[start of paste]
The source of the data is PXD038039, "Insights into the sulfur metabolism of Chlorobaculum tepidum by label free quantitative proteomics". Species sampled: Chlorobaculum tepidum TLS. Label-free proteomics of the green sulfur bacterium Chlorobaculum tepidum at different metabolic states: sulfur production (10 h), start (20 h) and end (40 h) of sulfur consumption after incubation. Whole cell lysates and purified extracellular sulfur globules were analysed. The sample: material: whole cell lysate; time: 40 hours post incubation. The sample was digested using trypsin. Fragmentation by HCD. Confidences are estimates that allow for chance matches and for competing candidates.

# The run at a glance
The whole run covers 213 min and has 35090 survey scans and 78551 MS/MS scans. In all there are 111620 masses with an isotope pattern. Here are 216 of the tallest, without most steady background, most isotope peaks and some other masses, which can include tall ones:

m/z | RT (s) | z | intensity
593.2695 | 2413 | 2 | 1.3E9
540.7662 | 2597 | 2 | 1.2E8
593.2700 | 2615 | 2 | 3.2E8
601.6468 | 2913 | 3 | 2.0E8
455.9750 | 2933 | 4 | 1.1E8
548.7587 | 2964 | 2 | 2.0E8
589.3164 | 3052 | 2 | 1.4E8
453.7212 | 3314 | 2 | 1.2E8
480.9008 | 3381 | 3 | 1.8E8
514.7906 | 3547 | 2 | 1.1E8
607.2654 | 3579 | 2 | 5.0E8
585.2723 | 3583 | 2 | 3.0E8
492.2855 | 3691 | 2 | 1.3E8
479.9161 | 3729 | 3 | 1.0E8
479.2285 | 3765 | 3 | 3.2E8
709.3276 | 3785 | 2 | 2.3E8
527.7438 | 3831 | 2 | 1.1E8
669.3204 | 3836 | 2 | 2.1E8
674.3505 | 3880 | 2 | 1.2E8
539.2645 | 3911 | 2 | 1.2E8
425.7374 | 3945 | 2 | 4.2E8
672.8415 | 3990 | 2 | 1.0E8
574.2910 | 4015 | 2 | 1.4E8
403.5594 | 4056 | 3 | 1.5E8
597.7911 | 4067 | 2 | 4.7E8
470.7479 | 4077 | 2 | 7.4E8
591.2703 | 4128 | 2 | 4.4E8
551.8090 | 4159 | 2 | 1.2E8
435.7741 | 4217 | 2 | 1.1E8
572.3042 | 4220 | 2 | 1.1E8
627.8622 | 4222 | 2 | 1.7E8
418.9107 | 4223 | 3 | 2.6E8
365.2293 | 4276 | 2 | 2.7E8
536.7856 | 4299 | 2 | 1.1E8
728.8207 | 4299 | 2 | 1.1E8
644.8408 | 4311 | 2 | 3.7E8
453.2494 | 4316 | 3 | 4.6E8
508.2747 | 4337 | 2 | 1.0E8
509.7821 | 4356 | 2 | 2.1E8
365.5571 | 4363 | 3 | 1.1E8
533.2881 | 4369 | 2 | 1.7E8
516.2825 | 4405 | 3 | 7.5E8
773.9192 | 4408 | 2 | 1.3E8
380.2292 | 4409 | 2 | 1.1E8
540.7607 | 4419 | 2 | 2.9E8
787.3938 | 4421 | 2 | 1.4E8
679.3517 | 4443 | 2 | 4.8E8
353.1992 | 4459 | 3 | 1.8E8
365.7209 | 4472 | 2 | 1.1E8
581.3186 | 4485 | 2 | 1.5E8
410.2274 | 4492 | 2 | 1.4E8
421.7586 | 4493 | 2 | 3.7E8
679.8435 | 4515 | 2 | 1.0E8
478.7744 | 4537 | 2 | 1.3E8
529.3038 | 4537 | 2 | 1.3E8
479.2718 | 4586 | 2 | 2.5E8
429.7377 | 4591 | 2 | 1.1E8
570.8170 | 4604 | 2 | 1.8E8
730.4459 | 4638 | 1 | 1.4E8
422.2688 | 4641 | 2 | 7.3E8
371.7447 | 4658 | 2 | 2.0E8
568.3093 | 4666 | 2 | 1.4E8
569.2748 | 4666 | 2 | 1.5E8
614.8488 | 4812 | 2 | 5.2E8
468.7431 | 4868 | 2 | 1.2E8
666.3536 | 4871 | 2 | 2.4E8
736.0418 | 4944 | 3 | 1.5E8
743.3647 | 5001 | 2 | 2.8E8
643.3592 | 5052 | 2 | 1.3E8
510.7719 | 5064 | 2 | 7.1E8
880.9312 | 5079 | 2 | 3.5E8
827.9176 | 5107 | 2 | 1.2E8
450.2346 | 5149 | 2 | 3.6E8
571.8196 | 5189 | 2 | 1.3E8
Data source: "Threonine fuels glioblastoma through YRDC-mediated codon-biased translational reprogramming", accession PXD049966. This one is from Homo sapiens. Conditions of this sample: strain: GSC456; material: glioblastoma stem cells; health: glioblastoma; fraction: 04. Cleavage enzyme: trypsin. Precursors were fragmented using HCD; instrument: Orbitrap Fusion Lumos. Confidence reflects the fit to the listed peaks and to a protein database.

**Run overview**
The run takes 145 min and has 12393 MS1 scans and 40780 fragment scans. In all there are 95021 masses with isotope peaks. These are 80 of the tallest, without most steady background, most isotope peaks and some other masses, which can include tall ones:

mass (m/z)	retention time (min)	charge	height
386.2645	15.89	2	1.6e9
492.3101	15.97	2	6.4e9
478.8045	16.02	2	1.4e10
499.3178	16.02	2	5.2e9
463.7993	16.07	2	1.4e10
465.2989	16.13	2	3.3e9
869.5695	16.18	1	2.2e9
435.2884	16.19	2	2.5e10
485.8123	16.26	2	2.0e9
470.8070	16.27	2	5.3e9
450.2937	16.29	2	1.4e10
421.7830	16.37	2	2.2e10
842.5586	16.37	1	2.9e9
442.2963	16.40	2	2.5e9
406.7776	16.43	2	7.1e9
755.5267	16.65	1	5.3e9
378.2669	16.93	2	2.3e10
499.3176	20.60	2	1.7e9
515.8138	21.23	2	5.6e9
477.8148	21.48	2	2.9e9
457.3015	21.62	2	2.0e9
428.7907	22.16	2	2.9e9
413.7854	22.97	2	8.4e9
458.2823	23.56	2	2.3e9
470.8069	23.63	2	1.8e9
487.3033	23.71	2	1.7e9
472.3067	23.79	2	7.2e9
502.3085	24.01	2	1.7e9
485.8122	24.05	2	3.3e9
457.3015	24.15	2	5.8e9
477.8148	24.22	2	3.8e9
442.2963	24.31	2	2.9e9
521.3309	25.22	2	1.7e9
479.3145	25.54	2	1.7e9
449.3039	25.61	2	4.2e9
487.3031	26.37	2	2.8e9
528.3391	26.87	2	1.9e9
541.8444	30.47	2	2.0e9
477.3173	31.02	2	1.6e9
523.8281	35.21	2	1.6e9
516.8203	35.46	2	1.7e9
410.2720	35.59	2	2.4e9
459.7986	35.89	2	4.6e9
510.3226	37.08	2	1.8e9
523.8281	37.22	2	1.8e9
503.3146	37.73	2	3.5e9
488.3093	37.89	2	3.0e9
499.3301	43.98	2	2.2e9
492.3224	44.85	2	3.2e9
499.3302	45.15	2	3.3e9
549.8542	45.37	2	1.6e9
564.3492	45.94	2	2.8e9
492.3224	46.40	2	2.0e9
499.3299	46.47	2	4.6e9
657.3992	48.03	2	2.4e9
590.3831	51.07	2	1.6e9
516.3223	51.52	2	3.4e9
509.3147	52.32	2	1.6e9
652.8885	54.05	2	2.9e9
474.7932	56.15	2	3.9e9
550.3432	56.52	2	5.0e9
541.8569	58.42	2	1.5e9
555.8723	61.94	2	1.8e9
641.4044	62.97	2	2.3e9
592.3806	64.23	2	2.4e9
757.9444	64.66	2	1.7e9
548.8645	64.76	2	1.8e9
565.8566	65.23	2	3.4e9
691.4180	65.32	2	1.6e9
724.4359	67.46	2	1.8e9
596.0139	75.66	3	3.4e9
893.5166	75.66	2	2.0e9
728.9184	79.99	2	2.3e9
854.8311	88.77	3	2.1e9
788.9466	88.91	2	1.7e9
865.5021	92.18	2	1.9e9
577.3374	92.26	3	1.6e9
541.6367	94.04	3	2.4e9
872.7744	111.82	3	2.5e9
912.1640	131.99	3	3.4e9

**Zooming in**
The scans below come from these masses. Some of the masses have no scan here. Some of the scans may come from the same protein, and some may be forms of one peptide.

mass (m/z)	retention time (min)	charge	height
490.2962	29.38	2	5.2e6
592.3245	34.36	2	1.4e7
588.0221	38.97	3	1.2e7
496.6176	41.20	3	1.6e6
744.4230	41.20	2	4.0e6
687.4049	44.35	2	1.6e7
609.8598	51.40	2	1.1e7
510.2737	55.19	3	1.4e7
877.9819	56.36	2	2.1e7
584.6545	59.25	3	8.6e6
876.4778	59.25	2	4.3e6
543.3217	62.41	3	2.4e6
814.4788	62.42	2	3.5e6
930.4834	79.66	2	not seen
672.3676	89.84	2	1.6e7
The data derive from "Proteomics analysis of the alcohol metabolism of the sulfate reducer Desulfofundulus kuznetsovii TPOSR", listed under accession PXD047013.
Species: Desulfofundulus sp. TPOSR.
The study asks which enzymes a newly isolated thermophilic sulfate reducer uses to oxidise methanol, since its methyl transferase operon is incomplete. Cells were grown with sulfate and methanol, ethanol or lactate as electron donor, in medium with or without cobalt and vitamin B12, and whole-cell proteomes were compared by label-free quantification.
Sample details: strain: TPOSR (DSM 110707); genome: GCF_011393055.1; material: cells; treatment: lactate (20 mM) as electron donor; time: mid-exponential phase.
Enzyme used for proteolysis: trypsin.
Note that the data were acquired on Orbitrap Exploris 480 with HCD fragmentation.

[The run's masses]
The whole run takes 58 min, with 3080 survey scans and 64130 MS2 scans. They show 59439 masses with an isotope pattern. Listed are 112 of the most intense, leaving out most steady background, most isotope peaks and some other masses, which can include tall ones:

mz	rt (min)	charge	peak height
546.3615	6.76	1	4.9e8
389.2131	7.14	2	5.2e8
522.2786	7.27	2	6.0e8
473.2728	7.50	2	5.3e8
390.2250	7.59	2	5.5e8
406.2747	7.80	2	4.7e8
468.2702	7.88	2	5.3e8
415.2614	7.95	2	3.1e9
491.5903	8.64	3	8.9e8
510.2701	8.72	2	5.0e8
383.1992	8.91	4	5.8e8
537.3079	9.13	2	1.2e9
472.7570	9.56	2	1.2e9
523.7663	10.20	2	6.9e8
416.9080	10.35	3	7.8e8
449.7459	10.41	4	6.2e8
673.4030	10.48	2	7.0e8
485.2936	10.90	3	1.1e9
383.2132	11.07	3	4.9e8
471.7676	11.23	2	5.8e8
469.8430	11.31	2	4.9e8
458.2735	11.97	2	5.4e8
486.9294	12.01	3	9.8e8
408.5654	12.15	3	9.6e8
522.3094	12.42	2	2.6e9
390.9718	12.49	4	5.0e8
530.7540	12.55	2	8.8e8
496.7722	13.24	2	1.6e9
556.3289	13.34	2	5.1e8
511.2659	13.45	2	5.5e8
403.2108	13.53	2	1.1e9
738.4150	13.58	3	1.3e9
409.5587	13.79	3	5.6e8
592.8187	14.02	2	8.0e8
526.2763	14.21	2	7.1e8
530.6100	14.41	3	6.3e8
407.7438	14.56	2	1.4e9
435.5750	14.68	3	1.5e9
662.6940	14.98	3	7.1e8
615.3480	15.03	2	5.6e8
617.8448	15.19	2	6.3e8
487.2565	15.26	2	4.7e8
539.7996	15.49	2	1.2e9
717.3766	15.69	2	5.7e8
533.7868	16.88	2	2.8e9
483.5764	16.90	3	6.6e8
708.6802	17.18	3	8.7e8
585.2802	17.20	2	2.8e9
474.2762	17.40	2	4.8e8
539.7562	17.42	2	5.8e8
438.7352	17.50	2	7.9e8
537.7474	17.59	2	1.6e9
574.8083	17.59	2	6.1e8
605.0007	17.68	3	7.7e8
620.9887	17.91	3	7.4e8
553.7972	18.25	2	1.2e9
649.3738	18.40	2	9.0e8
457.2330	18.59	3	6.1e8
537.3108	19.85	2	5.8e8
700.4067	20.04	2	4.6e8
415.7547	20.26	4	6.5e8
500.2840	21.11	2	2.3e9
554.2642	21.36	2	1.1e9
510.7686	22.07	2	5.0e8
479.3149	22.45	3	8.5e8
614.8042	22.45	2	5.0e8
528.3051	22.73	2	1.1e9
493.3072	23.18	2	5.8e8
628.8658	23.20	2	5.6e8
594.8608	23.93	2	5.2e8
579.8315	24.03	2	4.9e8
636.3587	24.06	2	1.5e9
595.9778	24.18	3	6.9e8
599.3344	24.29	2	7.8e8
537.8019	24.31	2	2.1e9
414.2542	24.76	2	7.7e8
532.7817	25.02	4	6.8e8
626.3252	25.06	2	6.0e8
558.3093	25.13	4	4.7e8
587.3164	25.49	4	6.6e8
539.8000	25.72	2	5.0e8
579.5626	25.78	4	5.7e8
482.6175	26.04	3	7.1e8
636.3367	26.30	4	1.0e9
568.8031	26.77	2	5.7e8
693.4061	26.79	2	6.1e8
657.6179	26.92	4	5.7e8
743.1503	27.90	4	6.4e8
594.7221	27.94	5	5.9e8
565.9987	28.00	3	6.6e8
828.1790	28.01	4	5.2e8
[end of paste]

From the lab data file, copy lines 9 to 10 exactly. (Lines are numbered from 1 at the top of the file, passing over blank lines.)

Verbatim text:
455.9750 | 2933 | 4 | 1.1E8
548.7587 | 2964 | 2 | 2.0E8